By Calum Turner
I recently came across an American book from 1853 and was surprised to read a passage that resonated with today. ‘Theory of Politics’ is by Richard Hildreth, and has the inviting sub-title, ‘An Inquiry into the Foundations of Governments and the Causes and Progress of Political Revolutions’. Under the heading ‘Wealth as an Element of Power. Moneyed Form of Social Slavery’, Hildreth addressed what he called “the existing social state of Europe” by quoting William Paley’s fable:
“If you should see a flock of pigeons in a field of corn: and if (instead of each picking where and what it liked, taking just as much as it wanted, and no more) you should see ninety-nine of them gathering all they got into a heap; reserving nothing for themselves but the chaff and the refuse; keeping this heap for one, and that the weakest, perhaps worst, pigeon of the flock; sitting round, and looking on, all the winter, whilst this one was devouring, throwing about, and wasting it; and if a pigeon more hardy and hungry than the rest, touched a grain of the hoard, all the others instantly flying upon it, and tearing it to pieces; – if you should see this, you would see nothing more than what is every day practised and established among men. Among men, you see the ninety-and-nine toiling and scraping together a heap of superfluities for one (and this one too, oftentimes the feeblest and worst of the whole set – a child, a woman, a madman, or a fool;) getting nothing for themselves all the while, but a little of the coarsest of the provision, which their own industry produces; looking quietly on, while they see the fruits of all their labour spent or spoiled: and if one of the number take or touch a particle of the hoard, the others joining against him, and hanging him for the theft.”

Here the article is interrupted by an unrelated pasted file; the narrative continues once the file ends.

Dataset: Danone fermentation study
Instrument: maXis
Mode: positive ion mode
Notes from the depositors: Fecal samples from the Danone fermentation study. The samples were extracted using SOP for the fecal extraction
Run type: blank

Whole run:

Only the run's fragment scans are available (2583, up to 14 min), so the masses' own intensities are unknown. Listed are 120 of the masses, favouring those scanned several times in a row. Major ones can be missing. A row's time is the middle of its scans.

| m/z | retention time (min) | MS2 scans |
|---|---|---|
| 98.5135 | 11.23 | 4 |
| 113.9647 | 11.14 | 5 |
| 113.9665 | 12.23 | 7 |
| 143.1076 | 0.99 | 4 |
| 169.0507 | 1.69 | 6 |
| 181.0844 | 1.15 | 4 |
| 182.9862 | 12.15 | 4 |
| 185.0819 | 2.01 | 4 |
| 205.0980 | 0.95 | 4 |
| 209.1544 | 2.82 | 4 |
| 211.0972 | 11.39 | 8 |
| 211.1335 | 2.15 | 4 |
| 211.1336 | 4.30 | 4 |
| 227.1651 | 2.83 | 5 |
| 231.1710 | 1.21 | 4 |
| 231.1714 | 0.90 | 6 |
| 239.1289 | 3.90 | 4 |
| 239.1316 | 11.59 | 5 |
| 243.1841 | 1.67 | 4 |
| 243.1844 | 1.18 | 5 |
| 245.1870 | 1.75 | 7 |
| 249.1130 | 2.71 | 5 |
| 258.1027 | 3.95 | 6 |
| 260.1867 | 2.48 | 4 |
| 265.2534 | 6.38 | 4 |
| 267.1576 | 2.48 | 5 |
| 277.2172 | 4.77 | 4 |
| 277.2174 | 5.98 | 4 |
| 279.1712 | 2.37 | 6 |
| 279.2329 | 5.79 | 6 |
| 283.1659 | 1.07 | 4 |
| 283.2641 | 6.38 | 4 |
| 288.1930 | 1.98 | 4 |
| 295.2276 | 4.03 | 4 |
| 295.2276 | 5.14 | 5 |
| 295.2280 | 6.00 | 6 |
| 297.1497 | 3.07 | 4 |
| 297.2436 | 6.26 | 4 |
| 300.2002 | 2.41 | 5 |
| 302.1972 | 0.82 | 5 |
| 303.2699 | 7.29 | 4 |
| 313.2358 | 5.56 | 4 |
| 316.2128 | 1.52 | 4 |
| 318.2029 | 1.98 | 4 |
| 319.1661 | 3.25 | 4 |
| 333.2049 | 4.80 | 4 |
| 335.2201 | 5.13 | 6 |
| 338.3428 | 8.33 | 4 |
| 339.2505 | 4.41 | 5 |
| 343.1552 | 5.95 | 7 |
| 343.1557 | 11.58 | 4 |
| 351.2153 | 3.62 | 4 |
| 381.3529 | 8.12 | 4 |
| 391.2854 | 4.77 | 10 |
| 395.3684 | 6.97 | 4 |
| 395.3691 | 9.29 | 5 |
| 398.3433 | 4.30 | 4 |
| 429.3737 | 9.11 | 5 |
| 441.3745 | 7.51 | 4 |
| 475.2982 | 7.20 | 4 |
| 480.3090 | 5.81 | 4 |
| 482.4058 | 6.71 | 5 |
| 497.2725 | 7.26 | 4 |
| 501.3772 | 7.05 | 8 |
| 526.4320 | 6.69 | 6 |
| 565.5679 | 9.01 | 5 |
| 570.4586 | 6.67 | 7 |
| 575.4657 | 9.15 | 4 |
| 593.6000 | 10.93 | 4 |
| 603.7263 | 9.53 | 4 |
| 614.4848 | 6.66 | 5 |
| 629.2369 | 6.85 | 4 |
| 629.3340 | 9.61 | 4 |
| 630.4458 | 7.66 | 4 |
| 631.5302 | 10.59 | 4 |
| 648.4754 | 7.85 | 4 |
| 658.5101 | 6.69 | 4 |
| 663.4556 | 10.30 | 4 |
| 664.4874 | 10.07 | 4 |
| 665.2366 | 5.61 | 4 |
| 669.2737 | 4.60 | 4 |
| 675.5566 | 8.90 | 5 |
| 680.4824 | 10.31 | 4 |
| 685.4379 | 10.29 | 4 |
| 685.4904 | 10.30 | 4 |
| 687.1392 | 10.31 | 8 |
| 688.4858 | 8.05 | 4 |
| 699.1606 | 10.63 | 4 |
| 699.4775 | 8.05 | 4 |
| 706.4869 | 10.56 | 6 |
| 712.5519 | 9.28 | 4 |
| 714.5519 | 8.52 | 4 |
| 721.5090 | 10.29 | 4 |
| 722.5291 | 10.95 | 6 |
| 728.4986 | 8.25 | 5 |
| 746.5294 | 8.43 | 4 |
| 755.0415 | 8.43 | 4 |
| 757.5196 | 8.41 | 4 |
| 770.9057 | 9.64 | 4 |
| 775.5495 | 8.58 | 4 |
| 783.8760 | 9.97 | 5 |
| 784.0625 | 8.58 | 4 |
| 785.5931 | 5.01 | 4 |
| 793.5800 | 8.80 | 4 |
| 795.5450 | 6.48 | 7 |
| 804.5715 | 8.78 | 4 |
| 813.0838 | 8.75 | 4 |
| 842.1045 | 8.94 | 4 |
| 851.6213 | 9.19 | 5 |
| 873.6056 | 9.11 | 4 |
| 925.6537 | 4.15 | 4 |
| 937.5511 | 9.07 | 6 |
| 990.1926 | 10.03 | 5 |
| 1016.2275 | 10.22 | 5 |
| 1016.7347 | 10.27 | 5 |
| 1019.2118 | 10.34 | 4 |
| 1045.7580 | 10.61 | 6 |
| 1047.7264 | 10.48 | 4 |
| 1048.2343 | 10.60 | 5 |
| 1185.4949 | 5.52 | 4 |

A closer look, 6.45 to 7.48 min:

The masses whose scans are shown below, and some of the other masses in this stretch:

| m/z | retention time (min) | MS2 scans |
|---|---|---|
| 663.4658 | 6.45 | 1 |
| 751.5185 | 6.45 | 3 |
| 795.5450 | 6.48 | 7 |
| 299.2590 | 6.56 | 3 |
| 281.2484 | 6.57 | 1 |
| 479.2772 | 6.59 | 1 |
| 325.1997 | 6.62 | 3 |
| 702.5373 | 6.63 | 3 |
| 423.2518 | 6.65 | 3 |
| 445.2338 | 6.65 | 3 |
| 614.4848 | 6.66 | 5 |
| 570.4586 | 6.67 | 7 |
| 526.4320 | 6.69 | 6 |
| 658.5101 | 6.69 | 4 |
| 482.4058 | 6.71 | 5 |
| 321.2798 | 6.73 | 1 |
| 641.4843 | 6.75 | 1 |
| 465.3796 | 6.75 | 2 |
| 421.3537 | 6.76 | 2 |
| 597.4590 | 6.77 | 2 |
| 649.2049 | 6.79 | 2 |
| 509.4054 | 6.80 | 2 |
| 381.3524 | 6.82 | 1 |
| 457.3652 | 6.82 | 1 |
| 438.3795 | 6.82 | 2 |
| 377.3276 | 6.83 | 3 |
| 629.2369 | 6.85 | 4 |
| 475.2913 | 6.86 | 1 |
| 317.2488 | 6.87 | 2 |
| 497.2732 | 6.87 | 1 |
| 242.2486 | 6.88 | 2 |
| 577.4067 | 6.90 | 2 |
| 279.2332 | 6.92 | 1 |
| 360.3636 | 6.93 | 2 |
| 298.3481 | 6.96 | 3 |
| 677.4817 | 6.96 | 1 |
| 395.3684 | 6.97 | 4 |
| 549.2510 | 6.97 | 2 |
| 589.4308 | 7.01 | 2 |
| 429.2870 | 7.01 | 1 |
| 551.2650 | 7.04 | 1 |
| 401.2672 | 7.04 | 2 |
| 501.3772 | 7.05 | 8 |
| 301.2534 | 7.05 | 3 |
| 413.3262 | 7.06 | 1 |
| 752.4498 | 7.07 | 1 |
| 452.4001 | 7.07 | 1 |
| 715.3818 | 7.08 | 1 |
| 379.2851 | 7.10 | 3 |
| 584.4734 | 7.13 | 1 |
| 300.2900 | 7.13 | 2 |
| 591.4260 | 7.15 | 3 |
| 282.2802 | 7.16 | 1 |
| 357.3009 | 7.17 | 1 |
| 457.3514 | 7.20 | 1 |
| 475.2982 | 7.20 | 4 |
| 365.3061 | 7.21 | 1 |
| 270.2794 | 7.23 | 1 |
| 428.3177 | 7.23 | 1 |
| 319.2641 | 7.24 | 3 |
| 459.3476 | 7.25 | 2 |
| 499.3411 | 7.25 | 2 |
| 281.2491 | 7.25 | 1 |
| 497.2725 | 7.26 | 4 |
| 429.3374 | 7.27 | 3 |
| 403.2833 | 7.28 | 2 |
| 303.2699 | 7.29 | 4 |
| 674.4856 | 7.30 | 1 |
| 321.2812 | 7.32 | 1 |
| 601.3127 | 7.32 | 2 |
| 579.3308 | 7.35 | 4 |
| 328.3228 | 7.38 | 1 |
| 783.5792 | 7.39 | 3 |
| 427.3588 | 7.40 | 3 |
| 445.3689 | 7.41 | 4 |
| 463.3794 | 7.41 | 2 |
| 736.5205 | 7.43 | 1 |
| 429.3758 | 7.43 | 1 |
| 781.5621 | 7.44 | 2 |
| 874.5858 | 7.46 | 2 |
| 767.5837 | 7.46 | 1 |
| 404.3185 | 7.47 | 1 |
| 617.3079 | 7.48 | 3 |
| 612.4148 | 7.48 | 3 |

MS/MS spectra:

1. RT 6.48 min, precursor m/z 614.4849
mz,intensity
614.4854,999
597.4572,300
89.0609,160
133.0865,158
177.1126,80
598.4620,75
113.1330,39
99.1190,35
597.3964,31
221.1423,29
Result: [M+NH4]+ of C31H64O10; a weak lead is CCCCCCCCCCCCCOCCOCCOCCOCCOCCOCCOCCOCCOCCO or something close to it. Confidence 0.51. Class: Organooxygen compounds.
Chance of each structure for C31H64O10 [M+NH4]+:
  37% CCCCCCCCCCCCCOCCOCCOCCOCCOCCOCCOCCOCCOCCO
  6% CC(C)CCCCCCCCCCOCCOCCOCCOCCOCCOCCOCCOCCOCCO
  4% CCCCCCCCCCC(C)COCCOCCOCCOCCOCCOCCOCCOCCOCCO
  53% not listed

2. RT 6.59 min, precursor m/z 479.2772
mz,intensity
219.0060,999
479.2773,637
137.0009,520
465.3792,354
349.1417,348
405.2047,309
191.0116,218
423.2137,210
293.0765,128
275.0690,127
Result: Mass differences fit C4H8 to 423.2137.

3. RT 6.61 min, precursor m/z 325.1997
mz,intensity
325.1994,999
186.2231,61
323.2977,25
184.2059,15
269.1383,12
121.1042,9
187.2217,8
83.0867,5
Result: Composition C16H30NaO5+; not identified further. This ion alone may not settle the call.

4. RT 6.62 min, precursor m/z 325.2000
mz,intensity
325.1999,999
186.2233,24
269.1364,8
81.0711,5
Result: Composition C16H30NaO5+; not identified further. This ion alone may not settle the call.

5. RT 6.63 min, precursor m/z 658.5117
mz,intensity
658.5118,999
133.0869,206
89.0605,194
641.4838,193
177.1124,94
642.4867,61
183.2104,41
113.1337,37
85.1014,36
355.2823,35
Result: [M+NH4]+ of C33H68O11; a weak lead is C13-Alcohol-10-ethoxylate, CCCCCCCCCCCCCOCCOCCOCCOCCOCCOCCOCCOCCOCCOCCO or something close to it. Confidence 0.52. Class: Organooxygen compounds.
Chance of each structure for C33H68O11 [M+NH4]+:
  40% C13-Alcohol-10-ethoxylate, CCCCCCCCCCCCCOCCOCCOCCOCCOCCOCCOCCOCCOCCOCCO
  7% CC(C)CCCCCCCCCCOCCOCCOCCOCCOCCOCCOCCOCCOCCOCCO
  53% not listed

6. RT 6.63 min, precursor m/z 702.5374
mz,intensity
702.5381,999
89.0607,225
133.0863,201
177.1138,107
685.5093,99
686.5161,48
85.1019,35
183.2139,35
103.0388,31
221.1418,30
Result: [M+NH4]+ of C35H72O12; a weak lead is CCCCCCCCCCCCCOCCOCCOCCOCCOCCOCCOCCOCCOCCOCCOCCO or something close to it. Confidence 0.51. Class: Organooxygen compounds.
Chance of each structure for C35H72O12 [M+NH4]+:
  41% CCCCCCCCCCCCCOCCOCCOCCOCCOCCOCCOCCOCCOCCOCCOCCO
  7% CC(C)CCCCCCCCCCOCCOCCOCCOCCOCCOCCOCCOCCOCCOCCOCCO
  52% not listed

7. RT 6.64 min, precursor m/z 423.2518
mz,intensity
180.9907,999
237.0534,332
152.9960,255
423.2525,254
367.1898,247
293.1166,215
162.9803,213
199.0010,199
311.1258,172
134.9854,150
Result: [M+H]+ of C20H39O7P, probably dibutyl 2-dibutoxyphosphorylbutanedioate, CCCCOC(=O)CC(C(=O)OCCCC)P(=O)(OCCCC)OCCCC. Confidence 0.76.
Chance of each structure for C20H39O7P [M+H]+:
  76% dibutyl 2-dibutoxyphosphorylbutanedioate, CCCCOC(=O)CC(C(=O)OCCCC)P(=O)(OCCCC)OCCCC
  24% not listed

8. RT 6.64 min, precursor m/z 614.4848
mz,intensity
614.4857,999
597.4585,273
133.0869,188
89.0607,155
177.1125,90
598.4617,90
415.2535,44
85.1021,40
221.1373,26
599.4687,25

(Taken from the 1824 New York edition, with the punctuation of the time, ‘The Principles of Political and Moral Philosophy’ ; it’s at www.books.google.com/books?id=MRMRAAAAYAAJ&printsec=frontcover&dq=paley+political+moral+philosophy&hl=de, being Book III, Part I, the whole of Chapter I, Of Property, pages 78-9.)
Paley’s friend, John Law, tried in vain to get him to excise this from the draft, fearing it would harm Paley’s chance of becoming a bishop. It got him the moniker Pigeon Paley, and the monarch, George III (yes, he of the Alan Bennett play and film), is reputed to have said, “Pigeon Paley? Not sound, not sound”. And no, he never became a bishop. (Info from wiki.)
Richard Hildreth (1807-65) was a lawyer, then joint founder and editor of the Boston Atlas, and author of the 6-volume ‘The History of the United States of America’, the anti-slavery novel ‘Archy Moore’ (later expanded as ‘The White Slave’), plus studies of slavery, Japan, and ethics. He also wrote for the New York Tribune 1857-60, sharing its pages for a while with Marx and Engels (contributors 1852-61).